After King Kamehameha I had united the Hawaiian Islands, he chose Lahaina as the capital of the Kingdom. In the year 1845 King Kamehameha III moved to Honolulu.
At different times, Lahaina was dominated by Hawaiians, Whalers, Missionaries and Sugar Cane Workers. Many historic buildings are restored. Today, Lahaina is dominated by tourists, but it is unique in its atmosphere. On the following pages I have collected pictures of some important places.
The Hoonapiilani Highway oder Highway 30 leads along Lahaina at the western side of the city.
At the northern end of the city is a bigger shopping mall and the station of the Sugar Cane Train. The largest buddhistic temple, Jodo Mission, is north of the city center as well.
Most of the historic places are located in the center near Front Street, which leads along the shoreline. You also find restaurants and shops in this area.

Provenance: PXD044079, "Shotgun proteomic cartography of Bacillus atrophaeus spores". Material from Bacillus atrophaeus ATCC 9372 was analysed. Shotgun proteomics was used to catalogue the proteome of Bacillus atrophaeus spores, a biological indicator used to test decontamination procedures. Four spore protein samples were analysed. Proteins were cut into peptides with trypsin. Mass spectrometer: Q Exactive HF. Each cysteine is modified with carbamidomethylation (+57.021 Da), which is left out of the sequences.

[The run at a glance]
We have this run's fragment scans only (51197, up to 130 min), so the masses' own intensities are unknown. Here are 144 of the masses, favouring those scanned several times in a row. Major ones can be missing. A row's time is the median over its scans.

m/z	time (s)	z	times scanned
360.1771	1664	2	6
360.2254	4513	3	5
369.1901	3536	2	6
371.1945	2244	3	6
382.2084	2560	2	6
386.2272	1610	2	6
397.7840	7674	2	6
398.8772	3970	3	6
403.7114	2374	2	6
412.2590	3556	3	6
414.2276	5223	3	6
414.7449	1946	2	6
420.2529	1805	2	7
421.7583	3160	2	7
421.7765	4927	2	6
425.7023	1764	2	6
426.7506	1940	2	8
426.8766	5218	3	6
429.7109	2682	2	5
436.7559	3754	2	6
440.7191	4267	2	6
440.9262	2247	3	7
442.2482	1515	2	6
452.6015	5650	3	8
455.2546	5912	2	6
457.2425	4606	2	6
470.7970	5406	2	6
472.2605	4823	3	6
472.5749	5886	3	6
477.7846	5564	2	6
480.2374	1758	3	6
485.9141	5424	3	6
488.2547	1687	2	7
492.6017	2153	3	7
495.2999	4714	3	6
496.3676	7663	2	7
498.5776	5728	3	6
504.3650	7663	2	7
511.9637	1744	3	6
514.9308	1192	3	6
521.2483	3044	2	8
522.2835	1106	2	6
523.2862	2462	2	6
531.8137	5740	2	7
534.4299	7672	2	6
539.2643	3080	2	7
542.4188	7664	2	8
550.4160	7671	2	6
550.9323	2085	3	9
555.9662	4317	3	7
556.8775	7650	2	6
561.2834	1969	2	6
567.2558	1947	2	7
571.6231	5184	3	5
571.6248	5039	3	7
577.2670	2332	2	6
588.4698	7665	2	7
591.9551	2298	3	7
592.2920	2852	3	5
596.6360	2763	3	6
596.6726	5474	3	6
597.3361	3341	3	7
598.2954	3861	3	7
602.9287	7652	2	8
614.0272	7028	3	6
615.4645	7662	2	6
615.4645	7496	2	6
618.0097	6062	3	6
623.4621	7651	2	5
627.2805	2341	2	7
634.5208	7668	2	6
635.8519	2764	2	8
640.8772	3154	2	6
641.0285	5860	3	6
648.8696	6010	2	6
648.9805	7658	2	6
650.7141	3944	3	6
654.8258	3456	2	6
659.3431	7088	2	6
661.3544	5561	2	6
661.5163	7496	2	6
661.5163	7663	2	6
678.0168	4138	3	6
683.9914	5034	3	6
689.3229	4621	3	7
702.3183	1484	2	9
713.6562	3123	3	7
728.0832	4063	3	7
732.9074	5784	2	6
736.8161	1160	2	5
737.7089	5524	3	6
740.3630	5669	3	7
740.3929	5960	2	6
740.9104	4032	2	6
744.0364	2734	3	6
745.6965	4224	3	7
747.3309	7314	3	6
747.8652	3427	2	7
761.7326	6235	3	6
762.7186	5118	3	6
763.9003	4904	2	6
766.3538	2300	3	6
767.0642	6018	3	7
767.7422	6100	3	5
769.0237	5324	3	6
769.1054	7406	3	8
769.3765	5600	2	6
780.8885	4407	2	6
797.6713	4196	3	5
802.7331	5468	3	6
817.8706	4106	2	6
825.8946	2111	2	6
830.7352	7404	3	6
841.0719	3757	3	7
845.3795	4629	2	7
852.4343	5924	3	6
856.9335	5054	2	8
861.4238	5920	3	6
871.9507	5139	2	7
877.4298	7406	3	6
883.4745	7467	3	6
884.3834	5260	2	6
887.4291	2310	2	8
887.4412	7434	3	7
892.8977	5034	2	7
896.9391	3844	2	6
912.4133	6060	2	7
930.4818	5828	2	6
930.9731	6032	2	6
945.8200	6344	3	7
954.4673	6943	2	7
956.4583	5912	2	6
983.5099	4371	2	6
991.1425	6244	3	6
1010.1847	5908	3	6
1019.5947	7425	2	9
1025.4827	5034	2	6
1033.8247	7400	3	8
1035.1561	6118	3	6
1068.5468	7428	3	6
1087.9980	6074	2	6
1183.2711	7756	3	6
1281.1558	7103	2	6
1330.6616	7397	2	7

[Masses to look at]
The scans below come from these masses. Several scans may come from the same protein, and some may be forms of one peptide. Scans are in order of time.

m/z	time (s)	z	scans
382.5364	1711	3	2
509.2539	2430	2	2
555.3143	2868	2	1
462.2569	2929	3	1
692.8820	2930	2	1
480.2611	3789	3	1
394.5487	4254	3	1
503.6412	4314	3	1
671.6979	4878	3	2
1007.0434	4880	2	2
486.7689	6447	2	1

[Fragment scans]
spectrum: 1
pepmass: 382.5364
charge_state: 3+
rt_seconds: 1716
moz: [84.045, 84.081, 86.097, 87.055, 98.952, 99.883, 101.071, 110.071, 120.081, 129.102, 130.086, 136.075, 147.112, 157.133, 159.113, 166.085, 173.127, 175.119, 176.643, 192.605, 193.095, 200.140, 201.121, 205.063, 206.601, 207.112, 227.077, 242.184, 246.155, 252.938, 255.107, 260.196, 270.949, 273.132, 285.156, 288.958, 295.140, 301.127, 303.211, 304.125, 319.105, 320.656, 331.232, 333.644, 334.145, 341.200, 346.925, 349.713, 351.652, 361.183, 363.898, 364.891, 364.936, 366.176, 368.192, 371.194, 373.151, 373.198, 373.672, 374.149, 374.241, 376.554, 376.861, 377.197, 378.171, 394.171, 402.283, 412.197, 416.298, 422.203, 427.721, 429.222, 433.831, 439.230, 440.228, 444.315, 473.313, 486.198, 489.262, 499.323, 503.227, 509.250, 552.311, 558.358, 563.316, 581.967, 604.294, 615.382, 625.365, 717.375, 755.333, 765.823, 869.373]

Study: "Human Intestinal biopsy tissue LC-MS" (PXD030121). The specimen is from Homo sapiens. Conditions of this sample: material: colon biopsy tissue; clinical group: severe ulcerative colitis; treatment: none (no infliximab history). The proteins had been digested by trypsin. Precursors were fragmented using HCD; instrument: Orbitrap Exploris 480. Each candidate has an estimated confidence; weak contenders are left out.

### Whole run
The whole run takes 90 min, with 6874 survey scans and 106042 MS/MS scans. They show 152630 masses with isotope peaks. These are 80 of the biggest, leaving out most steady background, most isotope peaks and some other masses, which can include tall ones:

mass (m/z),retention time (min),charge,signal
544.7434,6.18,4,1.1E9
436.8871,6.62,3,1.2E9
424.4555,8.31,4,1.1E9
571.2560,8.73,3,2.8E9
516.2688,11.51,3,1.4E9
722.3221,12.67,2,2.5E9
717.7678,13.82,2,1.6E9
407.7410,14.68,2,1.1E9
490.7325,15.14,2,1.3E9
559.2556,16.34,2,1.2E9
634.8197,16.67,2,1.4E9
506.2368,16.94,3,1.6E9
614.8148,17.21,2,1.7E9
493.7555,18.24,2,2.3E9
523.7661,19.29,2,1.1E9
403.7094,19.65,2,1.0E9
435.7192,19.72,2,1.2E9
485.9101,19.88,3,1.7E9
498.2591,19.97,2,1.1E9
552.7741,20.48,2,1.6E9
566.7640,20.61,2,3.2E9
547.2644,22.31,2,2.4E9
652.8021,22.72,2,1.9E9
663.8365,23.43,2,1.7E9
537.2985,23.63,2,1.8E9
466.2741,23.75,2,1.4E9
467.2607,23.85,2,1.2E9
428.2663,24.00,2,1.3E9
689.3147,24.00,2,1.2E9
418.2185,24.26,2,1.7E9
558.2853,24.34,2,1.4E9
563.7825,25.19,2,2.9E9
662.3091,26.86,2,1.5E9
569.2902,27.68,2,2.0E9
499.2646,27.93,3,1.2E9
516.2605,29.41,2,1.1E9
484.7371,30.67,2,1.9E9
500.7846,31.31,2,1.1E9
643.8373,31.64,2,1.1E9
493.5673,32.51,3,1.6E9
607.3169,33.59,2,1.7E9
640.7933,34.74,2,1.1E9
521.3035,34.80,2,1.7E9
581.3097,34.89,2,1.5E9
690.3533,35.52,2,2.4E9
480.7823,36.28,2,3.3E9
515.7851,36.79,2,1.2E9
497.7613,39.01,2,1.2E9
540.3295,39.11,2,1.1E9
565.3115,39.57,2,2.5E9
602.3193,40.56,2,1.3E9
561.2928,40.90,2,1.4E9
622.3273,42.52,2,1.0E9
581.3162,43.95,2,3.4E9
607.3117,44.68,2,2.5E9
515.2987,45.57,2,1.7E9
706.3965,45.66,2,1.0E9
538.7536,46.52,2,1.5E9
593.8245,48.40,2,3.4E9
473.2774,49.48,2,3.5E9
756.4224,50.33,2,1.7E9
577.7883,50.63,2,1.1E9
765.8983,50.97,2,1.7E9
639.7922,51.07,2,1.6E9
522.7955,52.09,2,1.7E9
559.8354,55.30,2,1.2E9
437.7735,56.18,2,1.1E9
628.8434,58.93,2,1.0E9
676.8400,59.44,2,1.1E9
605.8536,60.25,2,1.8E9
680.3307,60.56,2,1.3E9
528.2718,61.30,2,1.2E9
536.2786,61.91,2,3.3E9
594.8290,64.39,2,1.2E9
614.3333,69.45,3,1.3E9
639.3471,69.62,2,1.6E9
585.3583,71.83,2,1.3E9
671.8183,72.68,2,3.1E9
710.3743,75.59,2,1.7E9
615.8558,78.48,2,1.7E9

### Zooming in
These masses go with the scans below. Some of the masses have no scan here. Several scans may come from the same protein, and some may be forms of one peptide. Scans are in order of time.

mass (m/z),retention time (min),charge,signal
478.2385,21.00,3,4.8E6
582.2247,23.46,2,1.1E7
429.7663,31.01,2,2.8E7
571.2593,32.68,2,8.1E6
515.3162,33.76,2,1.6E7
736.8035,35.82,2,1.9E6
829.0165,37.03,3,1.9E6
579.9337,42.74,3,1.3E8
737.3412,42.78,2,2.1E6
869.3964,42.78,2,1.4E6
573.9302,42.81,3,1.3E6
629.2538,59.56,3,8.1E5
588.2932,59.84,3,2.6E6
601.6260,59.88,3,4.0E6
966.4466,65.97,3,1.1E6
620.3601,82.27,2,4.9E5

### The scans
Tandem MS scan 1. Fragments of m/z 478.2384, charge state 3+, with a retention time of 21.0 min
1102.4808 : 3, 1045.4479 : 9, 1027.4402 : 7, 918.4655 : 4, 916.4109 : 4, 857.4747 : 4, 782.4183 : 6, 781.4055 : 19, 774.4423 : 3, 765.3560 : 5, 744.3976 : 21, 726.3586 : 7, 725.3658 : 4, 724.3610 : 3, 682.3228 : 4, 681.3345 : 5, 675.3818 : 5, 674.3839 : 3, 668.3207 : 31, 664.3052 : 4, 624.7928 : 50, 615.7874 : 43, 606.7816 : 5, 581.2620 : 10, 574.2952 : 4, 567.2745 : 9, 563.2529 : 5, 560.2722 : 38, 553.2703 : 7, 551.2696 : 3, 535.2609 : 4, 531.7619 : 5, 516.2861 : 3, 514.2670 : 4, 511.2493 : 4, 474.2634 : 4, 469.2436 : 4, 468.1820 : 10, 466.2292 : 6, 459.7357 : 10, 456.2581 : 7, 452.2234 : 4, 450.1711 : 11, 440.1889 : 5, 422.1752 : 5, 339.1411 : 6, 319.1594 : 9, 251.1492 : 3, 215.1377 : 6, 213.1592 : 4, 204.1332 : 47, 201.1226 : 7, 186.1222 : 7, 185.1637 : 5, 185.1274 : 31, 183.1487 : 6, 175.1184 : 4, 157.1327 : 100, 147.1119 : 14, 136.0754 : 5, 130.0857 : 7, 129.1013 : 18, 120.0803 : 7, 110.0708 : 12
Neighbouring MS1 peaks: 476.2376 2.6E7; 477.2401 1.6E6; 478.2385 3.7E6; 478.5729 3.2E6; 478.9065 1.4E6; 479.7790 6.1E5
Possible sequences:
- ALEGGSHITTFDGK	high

The very center of Lahaina has a size of less than half a square mile, and so it is a nice walking tour to explore all the places. You can get free maps in many places, and thus it is no problem to locate the historic buildings. It is difficult to say how much time such a tour will take. We have been there more than once, and I found it tempting to exctend the stroll and stay for the evening. But if you are in a hurry, you can as well see the most important places in two hours.